We walked home late Sunday afternoon, with Île Saint-Louis bathed in sunlight that had finally won free of dark clouds. We’d sampled pungent blue cheese and local wine and walked a timeline from the very roots of the city to the fall of brave heroes in World War II. It had been a full day, and yet just a bit of all that Paris has to offer.
That first night I hadn’t gotten much sleep, couldn’t sleep, and didn’t even feel tired when morning came. Paris energized me with her tempo that never seems to stop. It was invigorating, pulsing, embracing, but also required our commitment not to linger. We didn’t. I’ve fallen in love with French butter and tried it this morning on a croissant, though Mom and Dad’s crepes looked awfully good, too.
Our day began at the Musée d’Orsay, a treasure trove of Impressionism, with lovely exhibits of art nouveau, architectural models, and more that we didn’t see. We traveled by metro to this museum which resides in a former train station.
We spent about four hours there and absorbed so much that we never ended up (at least this weekend) going to the Marmottan. I was particularly drawn, logically, to the natural landscapes of the Impressionists, who strived to capture moments in time by working quickly in the ever-changing light. “The brushwork is rapid and visible,” said one display. “The framework is often off-center; the colours are light, seeking to capture the atmospheric effects outdoors.” The two works below did this well, I thought.
Both of these paintings were in a gallery focusing on the early years, following the first Impressionist Exhibit in 1874. Renoir’s painting above (1876) shows the banks of the Seine at Champrosay. Alfred Sisley’s painting below (1877) is of the Seine at Suresnes.
Then there was the fun of discovering paintings that I knew, from art history class or a book…moving close to scrutinize the brushwork, then moving back to see the whole scene. Renoir’s Bal du moulin de la Galette and Van Gogh’s first Starry Night (not the one painted later after he was confined to a mental institution) both reside at d’Orsay.
My favorite work in the art nouveau exhibit was the delicately- colored stained glass of “Cygnes sur la lac d’Annecy,” created in 1890.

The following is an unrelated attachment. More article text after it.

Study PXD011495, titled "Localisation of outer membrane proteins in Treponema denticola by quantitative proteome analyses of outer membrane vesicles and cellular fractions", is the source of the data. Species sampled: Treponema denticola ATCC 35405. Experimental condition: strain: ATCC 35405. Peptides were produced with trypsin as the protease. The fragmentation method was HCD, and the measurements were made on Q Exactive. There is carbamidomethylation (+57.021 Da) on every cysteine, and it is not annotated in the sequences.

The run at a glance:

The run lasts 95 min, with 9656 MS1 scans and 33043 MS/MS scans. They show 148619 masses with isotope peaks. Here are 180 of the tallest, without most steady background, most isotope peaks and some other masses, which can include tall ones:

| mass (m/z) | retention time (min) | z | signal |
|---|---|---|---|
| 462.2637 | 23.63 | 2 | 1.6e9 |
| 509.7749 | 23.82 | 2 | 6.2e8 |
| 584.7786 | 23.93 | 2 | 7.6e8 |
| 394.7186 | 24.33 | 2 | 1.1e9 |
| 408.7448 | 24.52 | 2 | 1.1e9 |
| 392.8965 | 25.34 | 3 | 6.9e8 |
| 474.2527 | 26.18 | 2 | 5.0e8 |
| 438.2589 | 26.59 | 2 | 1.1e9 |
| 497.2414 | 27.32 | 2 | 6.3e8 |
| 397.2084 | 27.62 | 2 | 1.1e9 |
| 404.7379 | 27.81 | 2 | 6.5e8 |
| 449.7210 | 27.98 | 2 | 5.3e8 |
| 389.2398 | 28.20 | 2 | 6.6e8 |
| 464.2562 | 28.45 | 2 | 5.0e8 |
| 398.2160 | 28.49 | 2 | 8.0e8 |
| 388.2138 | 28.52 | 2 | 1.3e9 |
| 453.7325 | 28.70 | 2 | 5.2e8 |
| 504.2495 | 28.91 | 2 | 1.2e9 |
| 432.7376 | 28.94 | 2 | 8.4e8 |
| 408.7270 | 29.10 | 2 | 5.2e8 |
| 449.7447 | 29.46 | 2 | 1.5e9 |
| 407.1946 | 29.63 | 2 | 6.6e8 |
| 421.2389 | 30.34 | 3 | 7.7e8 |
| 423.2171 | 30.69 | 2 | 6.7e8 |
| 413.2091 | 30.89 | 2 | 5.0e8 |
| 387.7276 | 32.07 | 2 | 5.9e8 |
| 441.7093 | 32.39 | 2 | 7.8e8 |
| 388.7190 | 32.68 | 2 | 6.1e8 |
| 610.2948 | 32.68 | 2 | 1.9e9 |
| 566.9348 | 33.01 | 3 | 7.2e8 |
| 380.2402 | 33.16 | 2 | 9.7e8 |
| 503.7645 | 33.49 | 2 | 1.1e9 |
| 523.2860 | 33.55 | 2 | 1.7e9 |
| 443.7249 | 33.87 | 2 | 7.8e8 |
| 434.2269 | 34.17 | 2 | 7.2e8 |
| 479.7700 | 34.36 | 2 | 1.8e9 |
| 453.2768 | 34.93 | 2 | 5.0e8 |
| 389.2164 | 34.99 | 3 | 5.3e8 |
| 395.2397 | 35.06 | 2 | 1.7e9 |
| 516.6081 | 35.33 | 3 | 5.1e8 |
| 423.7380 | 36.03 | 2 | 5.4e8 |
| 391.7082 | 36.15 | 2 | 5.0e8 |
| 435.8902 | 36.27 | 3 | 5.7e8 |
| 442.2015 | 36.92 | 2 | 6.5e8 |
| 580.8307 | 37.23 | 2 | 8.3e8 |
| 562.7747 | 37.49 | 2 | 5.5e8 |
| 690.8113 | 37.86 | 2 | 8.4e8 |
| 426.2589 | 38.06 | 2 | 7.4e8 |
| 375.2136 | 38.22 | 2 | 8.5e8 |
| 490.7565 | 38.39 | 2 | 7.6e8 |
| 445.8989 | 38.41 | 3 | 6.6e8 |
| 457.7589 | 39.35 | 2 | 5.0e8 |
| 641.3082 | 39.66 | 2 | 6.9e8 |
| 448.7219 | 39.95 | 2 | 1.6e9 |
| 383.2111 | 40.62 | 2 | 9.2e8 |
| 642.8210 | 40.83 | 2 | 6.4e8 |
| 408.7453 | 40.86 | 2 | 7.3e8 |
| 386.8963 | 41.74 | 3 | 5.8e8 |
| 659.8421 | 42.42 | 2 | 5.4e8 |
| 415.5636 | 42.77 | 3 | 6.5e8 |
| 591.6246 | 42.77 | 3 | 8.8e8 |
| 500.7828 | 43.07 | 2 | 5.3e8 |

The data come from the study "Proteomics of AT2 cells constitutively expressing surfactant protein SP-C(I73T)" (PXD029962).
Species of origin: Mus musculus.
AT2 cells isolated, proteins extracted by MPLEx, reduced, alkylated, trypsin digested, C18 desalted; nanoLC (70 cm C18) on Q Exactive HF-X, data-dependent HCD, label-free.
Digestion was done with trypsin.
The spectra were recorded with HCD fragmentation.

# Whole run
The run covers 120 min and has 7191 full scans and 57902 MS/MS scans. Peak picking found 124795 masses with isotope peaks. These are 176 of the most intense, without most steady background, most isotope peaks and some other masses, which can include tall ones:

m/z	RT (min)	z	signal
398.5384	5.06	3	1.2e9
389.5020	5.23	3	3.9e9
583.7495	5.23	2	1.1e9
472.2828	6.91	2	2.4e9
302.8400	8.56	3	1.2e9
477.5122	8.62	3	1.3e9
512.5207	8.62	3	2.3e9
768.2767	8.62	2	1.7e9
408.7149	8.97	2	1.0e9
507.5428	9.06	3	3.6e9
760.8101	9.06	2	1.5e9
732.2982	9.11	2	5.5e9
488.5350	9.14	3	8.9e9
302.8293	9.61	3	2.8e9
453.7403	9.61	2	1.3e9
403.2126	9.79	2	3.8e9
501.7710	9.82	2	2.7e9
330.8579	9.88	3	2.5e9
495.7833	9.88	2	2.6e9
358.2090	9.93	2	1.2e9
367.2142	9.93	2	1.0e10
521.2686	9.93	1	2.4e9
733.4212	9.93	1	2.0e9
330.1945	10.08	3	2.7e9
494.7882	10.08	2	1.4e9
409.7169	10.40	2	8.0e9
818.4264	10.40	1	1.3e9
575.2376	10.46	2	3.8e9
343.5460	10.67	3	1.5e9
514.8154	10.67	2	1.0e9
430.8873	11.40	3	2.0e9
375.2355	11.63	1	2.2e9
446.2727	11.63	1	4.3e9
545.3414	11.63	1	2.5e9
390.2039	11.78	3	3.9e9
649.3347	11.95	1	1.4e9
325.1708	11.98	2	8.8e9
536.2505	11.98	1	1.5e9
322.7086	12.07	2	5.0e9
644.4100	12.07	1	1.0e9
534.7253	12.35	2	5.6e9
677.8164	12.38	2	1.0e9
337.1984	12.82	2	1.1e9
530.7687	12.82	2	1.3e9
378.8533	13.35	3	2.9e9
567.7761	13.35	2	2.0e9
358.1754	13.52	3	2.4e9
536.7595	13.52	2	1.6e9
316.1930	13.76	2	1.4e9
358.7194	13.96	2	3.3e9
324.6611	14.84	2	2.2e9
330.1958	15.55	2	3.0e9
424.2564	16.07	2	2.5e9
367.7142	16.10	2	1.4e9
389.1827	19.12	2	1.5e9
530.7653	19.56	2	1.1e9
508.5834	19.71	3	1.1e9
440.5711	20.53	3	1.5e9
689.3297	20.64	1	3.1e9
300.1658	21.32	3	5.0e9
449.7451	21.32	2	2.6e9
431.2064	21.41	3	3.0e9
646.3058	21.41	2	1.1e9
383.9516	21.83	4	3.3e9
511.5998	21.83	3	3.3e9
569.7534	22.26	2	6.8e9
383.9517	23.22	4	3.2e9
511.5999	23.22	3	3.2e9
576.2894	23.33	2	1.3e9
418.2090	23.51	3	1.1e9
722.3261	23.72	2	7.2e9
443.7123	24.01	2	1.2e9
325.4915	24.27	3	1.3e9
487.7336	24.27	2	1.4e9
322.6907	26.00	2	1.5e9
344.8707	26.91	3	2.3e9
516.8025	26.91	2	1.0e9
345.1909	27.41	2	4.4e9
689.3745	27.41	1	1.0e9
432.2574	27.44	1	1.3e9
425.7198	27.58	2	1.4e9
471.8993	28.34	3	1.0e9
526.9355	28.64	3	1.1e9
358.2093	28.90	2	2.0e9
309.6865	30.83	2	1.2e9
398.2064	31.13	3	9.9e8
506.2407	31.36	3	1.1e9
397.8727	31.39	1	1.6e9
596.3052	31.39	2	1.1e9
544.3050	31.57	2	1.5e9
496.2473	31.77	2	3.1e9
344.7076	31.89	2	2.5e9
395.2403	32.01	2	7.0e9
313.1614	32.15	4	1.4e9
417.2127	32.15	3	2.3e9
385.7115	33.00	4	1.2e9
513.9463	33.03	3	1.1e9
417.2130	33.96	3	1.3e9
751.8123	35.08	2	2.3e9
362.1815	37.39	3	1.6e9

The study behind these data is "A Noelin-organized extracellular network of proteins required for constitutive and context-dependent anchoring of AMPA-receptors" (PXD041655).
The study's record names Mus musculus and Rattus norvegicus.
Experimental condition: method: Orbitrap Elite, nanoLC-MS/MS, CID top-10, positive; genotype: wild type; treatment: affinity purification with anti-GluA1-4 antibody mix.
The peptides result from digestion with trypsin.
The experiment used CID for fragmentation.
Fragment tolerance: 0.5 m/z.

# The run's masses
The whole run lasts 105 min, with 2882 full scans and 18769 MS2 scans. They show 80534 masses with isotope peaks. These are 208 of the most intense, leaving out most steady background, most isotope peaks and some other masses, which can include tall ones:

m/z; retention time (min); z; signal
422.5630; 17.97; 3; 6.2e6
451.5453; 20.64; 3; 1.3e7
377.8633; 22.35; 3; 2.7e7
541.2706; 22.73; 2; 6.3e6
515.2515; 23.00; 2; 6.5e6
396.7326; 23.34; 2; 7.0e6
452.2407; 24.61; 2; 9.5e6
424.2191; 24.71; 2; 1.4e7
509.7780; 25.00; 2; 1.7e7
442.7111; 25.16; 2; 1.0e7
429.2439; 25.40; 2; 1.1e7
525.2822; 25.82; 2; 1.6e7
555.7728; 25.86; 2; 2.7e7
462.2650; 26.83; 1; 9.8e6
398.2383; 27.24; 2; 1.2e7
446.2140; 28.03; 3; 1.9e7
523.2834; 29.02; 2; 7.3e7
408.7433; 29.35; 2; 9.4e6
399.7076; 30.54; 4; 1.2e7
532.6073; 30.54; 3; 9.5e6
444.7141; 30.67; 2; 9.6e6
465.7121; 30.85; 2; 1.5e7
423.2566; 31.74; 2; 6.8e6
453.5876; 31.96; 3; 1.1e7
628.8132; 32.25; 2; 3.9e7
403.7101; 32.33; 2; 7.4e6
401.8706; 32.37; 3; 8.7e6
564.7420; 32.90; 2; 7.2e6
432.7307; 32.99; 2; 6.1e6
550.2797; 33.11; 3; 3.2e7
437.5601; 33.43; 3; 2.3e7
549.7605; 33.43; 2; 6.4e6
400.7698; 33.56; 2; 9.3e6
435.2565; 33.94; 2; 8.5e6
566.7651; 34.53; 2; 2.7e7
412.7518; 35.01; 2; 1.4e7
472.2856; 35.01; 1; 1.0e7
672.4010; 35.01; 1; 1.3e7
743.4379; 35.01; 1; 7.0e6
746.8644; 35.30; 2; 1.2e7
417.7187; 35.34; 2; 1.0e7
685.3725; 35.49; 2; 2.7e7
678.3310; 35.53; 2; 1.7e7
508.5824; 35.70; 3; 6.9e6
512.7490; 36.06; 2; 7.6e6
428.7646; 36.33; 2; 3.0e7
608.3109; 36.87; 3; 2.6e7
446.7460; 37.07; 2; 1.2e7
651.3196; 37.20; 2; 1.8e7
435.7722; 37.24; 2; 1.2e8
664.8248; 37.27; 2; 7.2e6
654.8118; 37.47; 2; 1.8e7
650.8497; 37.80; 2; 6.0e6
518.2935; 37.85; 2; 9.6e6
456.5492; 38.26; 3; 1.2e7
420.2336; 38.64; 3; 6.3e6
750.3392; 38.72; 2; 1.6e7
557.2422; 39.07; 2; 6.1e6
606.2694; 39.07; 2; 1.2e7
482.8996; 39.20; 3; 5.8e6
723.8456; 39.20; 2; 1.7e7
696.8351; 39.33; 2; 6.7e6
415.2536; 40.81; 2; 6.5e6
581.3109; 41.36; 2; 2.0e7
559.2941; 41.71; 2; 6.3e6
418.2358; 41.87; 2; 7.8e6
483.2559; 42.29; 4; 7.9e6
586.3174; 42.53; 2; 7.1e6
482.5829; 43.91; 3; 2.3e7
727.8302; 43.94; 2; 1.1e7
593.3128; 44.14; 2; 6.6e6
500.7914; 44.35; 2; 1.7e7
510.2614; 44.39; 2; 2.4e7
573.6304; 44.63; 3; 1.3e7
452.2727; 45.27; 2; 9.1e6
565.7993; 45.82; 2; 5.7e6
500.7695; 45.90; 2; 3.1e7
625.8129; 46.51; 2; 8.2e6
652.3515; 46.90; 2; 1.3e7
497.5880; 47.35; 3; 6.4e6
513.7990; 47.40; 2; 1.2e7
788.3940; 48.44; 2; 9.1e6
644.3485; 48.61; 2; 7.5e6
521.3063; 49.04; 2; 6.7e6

Our Seine river tour was not particularly noteworthy, although it did help me understand the layout of Paris a little better. The overcast sky and crowded quarters dampened our moods or perhaps we were still jet-lagged. I did enjoy the motley assortment of houseboats moored along the banks; some are older working canal boats repurposed for habitation, with patio sets and umbrellas out on the decks.
From the Hotel Abbatial, it was just a short walk across one of the bridges to Île de la Cité. This island in the Seine is the oldest part of Paris, first populated by Celtic tribes in the third century B.C. and home to the cathedral of Notre-Dame. A bride and groom were just emerging from a shiny white Rolls Royce to take wedding photos, so I took one, too.
As we walked across the small island, we passed two plaques honoring the places where men of the French Resistance had died during the Liberation of Paris in August 1944. You could just hear the emotion and respect in Dad’s voice as he explained their significance to Megan.
Nearby was Sainte-Chapelle, whose towering stained glass windows are framed by the thinnest of columns, curving into the heavens. This marvel of Gothic architecture was constructed in the mid 13th century by Louis IX to hold Christ’s Crown of Thorns and fragments of the cross, which the king purchased from the Emperor of Constantinople. These holy relics cost three times as much as the chapel’s construction!
With our aesthetic and historical minds full, we headed to another excellent restaurant that Dad remembered from long ago, called La Rotisserie d’Argent, where I had superb confit de canard. We enjoyed the food so much that we made a reservation to return in a week on our last night in Paris. In the interim, our next stop will be Normandy.